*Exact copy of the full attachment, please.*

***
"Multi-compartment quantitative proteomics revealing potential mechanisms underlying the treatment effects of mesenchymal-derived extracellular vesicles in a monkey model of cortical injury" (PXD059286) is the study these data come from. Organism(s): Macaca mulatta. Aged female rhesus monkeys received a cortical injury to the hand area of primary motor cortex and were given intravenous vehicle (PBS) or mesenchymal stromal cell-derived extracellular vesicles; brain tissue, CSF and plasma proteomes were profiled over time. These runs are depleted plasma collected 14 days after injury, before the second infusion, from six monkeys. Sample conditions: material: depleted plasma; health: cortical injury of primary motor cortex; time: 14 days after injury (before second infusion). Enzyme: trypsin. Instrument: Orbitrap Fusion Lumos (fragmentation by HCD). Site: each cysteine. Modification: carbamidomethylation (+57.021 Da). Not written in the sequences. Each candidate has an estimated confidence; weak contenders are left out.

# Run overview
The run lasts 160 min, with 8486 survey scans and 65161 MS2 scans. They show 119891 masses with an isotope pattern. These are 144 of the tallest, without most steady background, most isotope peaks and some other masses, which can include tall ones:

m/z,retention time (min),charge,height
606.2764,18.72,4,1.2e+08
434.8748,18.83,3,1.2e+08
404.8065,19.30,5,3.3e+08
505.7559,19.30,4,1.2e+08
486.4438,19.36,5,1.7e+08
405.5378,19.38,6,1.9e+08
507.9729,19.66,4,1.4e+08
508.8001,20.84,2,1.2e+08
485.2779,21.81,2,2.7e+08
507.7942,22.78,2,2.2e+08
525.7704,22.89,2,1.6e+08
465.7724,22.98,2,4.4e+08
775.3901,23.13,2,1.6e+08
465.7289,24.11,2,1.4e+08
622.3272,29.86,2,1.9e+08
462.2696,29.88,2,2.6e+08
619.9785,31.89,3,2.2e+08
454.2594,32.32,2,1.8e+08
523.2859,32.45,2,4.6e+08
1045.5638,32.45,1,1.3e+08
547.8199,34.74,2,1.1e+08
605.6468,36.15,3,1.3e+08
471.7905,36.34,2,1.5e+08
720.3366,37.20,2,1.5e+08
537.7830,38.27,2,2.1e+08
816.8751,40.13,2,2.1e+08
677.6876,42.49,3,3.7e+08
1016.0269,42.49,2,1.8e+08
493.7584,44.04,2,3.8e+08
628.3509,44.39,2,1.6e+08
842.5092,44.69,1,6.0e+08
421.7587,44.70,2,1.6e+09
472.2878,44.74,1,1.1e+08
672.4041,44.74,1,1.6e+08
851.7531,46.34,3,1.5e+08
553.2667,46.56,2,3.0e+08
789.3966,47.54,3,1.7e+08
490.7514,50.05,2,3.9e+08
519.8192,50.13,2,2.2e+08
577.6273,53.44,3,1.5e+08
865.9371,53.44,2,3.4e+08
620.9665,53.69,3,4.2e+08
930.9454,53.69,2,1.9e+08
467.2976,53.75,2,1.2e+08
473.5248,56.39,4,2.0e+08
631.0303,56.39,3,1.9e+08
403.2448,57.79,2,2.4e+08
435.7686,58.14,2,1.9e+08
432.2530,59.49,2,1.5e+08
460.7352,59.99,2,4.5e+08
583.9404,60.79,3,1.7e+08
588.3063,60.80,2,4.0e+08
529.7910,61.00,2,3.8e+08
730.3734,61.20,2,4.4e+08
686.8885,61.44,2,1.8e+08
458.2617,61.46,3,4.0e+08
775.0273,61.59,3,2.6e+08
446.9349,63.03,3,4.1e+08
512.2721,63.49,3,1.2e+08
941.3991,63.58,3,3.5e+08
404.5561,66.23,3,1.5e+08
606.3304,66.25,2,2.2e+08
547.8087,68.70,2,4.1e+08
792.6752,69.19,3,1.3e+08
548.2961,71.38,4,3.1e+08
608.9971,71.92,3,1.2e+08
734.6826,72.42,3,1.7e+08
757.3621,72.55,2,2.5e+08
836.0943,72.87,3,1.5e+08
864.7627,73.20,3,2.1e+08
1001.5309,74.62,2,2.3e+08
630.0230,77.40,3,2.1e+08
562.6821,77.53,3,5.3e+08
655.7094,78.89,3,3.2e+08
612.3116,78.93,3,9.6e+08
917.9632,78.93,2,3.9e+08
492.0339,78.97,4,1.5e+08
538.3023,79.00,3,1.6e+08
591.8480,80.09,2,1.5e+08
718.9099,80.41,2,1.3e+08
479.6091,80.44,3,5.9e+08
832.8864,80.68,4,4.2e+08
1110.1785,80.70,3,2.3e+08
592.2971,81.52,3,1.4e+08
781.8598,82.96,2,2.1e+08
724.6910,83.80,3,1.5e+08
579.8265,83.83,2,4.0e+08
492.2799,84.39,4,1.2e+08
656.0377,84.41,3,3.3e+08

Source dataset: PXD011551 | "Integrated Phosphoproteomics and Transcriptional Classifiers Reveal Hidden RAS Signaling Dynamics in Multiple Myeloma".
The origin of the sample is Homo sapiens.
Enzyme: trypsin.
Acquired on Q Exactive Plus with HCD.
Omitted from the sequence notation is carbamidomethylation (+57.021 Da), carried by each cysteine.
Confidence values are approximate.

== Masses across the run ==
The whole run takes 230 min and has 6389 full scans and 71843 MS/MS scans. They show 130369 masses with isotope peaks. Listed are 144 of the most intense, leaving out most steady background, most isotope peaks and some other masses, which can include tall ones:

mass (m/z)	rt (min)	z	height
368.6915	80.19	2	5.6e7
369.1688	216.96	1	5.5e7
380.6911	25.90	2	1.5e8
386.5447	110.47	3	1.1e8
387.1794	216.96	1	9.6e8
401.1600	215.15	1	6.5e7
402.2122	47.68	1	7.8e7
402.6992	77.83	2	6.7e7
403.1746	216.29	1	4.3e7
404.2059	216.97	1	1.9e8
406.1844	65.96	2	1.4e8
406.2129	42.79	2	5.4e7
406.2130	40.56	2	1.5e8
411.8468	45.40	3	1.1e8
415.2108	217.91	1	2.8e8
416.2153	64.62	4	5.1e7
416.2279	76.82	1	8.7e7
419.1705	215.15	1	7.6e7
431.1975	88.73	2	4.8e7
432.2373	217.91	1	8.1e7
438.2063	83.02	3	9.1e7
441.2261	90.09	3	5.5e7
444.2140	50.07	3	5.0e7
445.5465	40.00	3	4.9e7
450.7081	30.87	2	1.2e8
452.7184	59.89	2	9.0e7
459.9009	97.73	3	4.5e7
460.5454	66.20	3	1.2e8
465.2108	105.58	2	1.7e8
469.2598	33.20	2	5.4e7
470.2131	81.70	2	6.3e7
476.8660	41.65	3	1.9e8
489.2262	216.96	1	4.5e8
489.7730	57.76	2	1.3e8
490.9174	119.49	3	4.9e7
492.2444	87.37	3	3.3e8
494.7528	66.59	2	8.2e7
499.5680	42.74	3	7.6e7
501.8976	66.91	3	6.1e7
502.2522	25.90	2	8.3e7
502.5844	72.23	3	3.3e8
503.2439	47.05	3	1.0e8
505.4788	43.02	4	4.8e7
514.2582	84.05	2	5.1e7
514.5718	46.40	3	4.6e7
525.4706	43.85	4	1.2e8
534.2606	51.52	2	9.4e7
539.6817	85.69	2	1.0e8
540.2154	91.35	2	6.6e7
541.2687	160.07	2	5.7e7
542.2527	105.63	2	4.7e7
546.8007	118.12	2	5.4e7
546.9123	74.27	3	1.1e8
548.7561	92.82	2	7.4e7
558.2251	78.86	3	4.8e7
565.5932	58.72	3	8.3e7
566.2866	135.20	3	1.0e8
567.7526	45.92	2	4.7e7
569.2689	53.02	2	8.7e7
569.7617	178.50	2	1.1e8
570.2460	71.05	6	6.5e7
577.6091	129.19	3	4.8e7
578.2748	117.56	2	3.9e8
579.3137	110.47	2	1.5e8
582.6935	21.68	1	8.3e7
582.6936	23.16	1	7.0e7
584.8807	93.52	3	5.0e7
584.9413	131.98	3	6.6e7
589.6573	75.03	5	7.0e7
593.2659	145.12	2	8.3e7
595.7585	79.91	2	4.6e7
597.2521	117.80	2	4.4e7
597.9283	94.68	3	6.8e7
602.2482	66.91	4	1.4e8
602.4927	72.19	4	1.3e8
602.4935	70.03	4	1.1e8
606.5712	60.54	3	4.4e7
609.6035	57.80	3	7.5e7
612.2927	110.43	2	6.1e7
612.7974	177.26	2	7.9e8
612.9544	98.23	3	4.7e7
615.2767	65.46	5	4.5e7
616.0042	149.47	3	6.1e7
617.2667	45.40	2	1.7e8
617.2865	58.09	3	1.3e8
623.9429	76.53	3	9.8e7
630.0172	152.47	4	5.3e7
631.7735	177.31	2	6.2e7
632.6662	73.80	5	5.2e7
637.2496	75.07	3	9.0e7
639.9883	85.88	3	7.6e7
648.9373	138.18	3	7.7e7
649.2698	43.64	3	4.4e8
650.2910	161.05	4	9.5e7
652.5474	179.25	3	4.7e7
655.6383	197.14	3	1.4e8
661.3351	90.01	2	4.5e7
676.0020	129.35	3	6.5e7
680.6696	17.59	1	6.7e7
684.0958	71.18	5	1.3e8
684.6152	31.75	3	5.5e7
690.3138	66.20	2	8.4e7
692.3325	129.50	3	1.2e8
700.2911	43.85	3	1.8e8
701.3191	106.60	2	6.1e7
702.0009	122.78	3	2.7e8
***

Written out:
"Multi-compartment quantitative proteomics revealing potential mechanisms underlying the treatment effects of mesenchymal-derived extracellular vesicles in a monkey model of cortical injury" (PXD059286) is the study these data come from. Organism(s): Macaca mulatta. Aged female rhesus monkeys received a cortical injury to the hand area of primary motor cortex and were given intravenous vehicle (PBS) or mesenchymal stromal cell-derived extracellular vesicles; brain tissue, CSF and plasma proteomes were profiled over time. These runs are depleted plasma collected 14 days after injury, before the second infusion, from six monkeys. Sample conditions: material: depleted plasma; health: cortical injury of primary motor cortex; time: 14 days after injury (before second infusion). Enzyme: trypsin. Instrument: Orbitrap Fusion Lumos (fragmentation by HCD). Site: each cysteine. Modification: carbamidomethylation (+57.021 Da). Not written in the sequences. Each candidate has an estimated confidence; weak contenders are left out.

# Run overview
The run lasts 160 min, with 8486 survey scans and 65161 MS2 scans. They show 119891 masses with an isotope pattern. These are 144 of the tallest, without most steady background, most isotope peaks and some other masses, which can include tall ones:

m/z,retention time (min),charge,height
606.2764,18.72,4,1.2e+08
434.8748,18.83,3,1.2e+08
404.8065,19.30,5,3.3e+08
505.7559,19.30,4,1.2e+08
486.4438,19.36,5,1.7e+08
405.5378,19.38,6,1.9e+08
507.9729,19.66,4,1.4e+08
508.8001,20.84,2,1.2e+08
485.2779,21.81,2,2.7e+08
507.7942,22.78,2,2.2e+08
525.7704,22.89,2,1.6e+08
465.7724,22.98,2,4.4e+08
775.3901,23.13,2,1.6e+08
465.7289,24.11,2,1.4e+08
622.3272,29.86,2,1.9e+08
462.2696,29.88,2,2.6e+08
619.9785,31.89,3,2.2e+08
454.2594,32.32,2,1.8e+08
523.2859,32.45,2,4.6e+08
1045.5638,32.45,1,1.3e+08
547.8199,34.74,2,1.1e+08
605.6468,36.15,3,1.3e+08
471.7905,36.34,2,1.5e+08
720.3366,37.20,2,1.5e+08
537.7830,38.27,2,2.1e+08
816.8751,40.13,2,2.1e+08
677.6876,42.49,3,3.7e+08
1016.0269,42.49,2,1.8e+08
493.7584,44.04,2,3.8e+08
628.3509,44.39,2,1.6e+08
842.5092,44.69,1,6.0e+08
421.7587,44.70,2,1.6e+09
472.2878,44.74,1,1.1e+08
672.4041,44.74,1,1.6e+08
851.7531,46.34,3,1.5e+08
553.2667,46.56,2,3.0e+08
789.3966,47.54,3,1.7e+08
490.7514,50.05,2,3.9e+08
519.8192,50.13,2,2.2e+08
577.6273,53.44,3,1.5e+08
865.9371,53.44,2,3.4e+08
620.9665,53.69,3,4.2e+08
930.9454,53.69,2,1.9e+08
467.2976,53.75,2,1.2e+08
473.5248,56.39,4,2.0e+08
631.0303,56.39,3,1.9e+08
403.2448,57.79,2,2.4e+08
435.7686,58.14,2,1.9e+08
432.2530,59.49,2,1.5e+08
460.7352,59.99,2,4.5e+08
583.9404,60.79,3,1.7e+08
588.3063,60.80,2,4.0e+08
529.7910,61.00,2,3.8e+08
730.3734,61.20,2,4.4e+08
686.8885,61.44,2,1.8e+08
458.2617,61.46,3,4.0e+08
775.0273,61.59,3,2.6e+08
446.9349,63.03,3,4.1e+08
512.2721,63.49,3,1.2e+08
941.3991,63.58,3,3.5e+08
404.5561,66.23,3,1.5e+08
606.3304,66.25,2,2.2e+08
547.8087,68.70,2,4.1e+08
792.6752,69.19,3,1.3e+08
548.2961,71.38,4,3.1e+08
608.9971,71.92,3,1.2e+08
734.6826,72.42,3,1.7e+08
757.3621,72.55,2,2.5e+08
836.0943,72.87,3,1.5e+08
864.7627,73.20,3,2.1e+08
1001.5309,74.62,2,2.3e+08
630.0230,77.40,3,2.1e+08
562.6821,77.53,3,5.3e+08
655.7094,78.89,3,3.2e+08
612.3116,78.93,3,9.6e+08
917.9632,78.93,2,3.9e+08
492.0339,78.97,4,1.5e+08
538.3023,79.00,3,1.6e+08
591.8480,80.09,2,1.5e+08
718.9099,80.41,2,1.3e+08
479.6091,80.44,3,5.9e+08
832.8864,80.68,4,4.2e+08
1110.1785,80.70,3,2.3e+08
592.2971,81.52,3,1.4e+08
781.8598,82.96,2,2.1e+08
724.6910,83.80,3,1.5e+08
579.8265,83.83,2,4.0e+08
492.2799,84.39,4,1.2e+08
656.0377,84.41,3,3.3e+08

Source dataset: PXD011551 | "Integrated Phosphoproteomics and Transcriptional Classifiers Reveal Hidden RAS Signaling Dynamics in Multiple Myeloma".
The origin of the sample is Homo sapiens.
Enzyme: trypsin.
Acquired on Q Exactive Plus with HCD.
Omitted from the sequence notation is carbamidomethylation (+57.021 Da), carried by each cysteine.
Confidence values are approximate.

== Masses across the run ==
The whole run takes 230 min and has 6389 full scans and 71843 MS/MS scans. They show 130369 masses with isotope peaks. Listed are 144 of the most intense, leaving out most steady background, most isotope peaks and some other masses, which can include tall ones:

mass (m/z)	rt (min)	z	height
368.6915	80.19	2	5.6e7
369.1688	216.96	1	5.5e7
380.6911	25.90	2	1.5e8
386.5447	110.47	3	1.1e8
387.1794	216.96	1	9.6e8
401.1600	215.15	1	6.5e7
402.2122	47.68	1	7.8e7
402.6992	77.83	2	6.7e7
403.1746	216.29	1	4.3e7
404.2059	216.97	1	1.9e8
406.1844	65.96	2	1.4e8
406.2129	42.79	2	5.4e7
406.2130	40.56	2	1.5e8
411.8468	45.40	3	1.1e8
415.2108	217.91	1	2.8e8
416.2153	64.62	4	5.1e7
416.2279	76.82	1	8.7e7
419.1705	215.15	1	7.6e7
431.1975	88.73	2	4.8e7
432.2373	217.91	1	8.1e7
438.2063	83.02	3	9.1e7
441.2261	90.09	3	5.5e7
444.2140	50.07	3	5.0e7
445.5465	40.00	3	4.9e7
450.7081	30.87	2	1.2e8
452.7184	59.89	2	9.0e7
459.9009	97.73	3	4.5e7
460.5454	66.20	3	1.2e8
465.2108	105.58	2	1.7e8
469.2598	33.20	2	5.4e7
470.2131	81.70	2	6.3e7
476.8660	41.65	3	1.9e8
489.2262	216.96	1	4.5e8
489.7730	57.76	2	1.3e8
490.9174	119.49	3	4.9e7
492.2444	87.37	3	3.3e8
494.7528	66.59	2	8.2e7
499.5680	42.74	3	7.6e7
501.8976	66.91	3	6.1e7
502.2522	25.90	2	8.3e7
502.5844	72.23	3	3.3e8
503.2439	47.05	3	1.0e8
505.4788	43.02	4	4.8e7
514.2582	84.05	2	5.1e7
514.5718	46.40	3	4.6e7
525.4706	43.85	4	1.2e8
534.2606	51.52	2	9.4e7
539.6817	85.69	2	1.0e8
540.2154	91.35	2	6.6e7
541.2687	160.07	2	5.7e7
542.2527	105.63	2	4.7e7
546.8007	118.12	2	5.4e7
546.9123	74.27	3	1.1e8
548.7561	92.82	2	7.4e7
558.2251	78.86	3	4.8e7
565.5932	58.72	3	8.3e7
566.2866	135.20	3	1.0e8
567.7526	45.92	2	4.7e7
569.2689	53.02	2	8.7e7
569.7617	178.50	2	1.1e8
570.2460	71.05	6	6.5e7
577.6091	129.19	3	4.8e7
578.2748	117.56	2	3.9e8
579.3137	110.47	2	1.5e8
582.6935	21.68	1	8.3e7
582.6936	23.16	1	7.0e7
584.8807	93.52	3	5.0e7
584.9413	131.98	3	6.6e7
589.6573	75.03	5	7.0e7
593.2659	145.12	2	8.3e7
595.7585	79.91	2	4.6e7
597.2521	117.80	2	4.4e7
597.9283	94.68	3	6.8e7
602.2482	66.91	4	1.4e8
602.4927	72.19	4	1.3e8
602.4935	70.03	4	1.1e8
606.5712	60.54	3	4.4e7
609.6035	57.80	3	7.5e7
612.2927	110.43	2	6.1e7
612.7974	177.26	2	7.9e8
612.9544	98.23	3	4.7e7
615.2767	65.46	5	4.5e7
616.0042	149.47	3	6.1e7
617.2667	45.40	2	1.7e8
617.2865	58.09	3	1.3e8
623.9429	76.53	3	9.8e7
630.0172	152.47	4	5.3e7
631.7735	177.31	2	6.2e7
632.6662	73.80	5	5.2e7
637.2496	75.07	3	9.0e7
639.9883	85.88	3	7.6e7
648.9373	138.18	3	7.7e7
649.2698	43.64	3	4.4e8
650.2910	161.05	4	9.5e7
652.5474	179.25	3	4.7e7
655.6383	197.14	3	1.4e8
661.3351	90.01	2	4.5e7
676.0020	129.35	3	6.5e7
680.6696	17.59	1	6.7e7
684.0958	71.18	5	1.3e8
684.6152	31.75	3	5.5e7
690.3138	66.20	2	8.4e7
692.3325	129.50	3	1.2e8
700.2911	43.85	3	1.8e8
701.3191	106.60	2	6.1e7
702.0009	122.78	3	2.7e8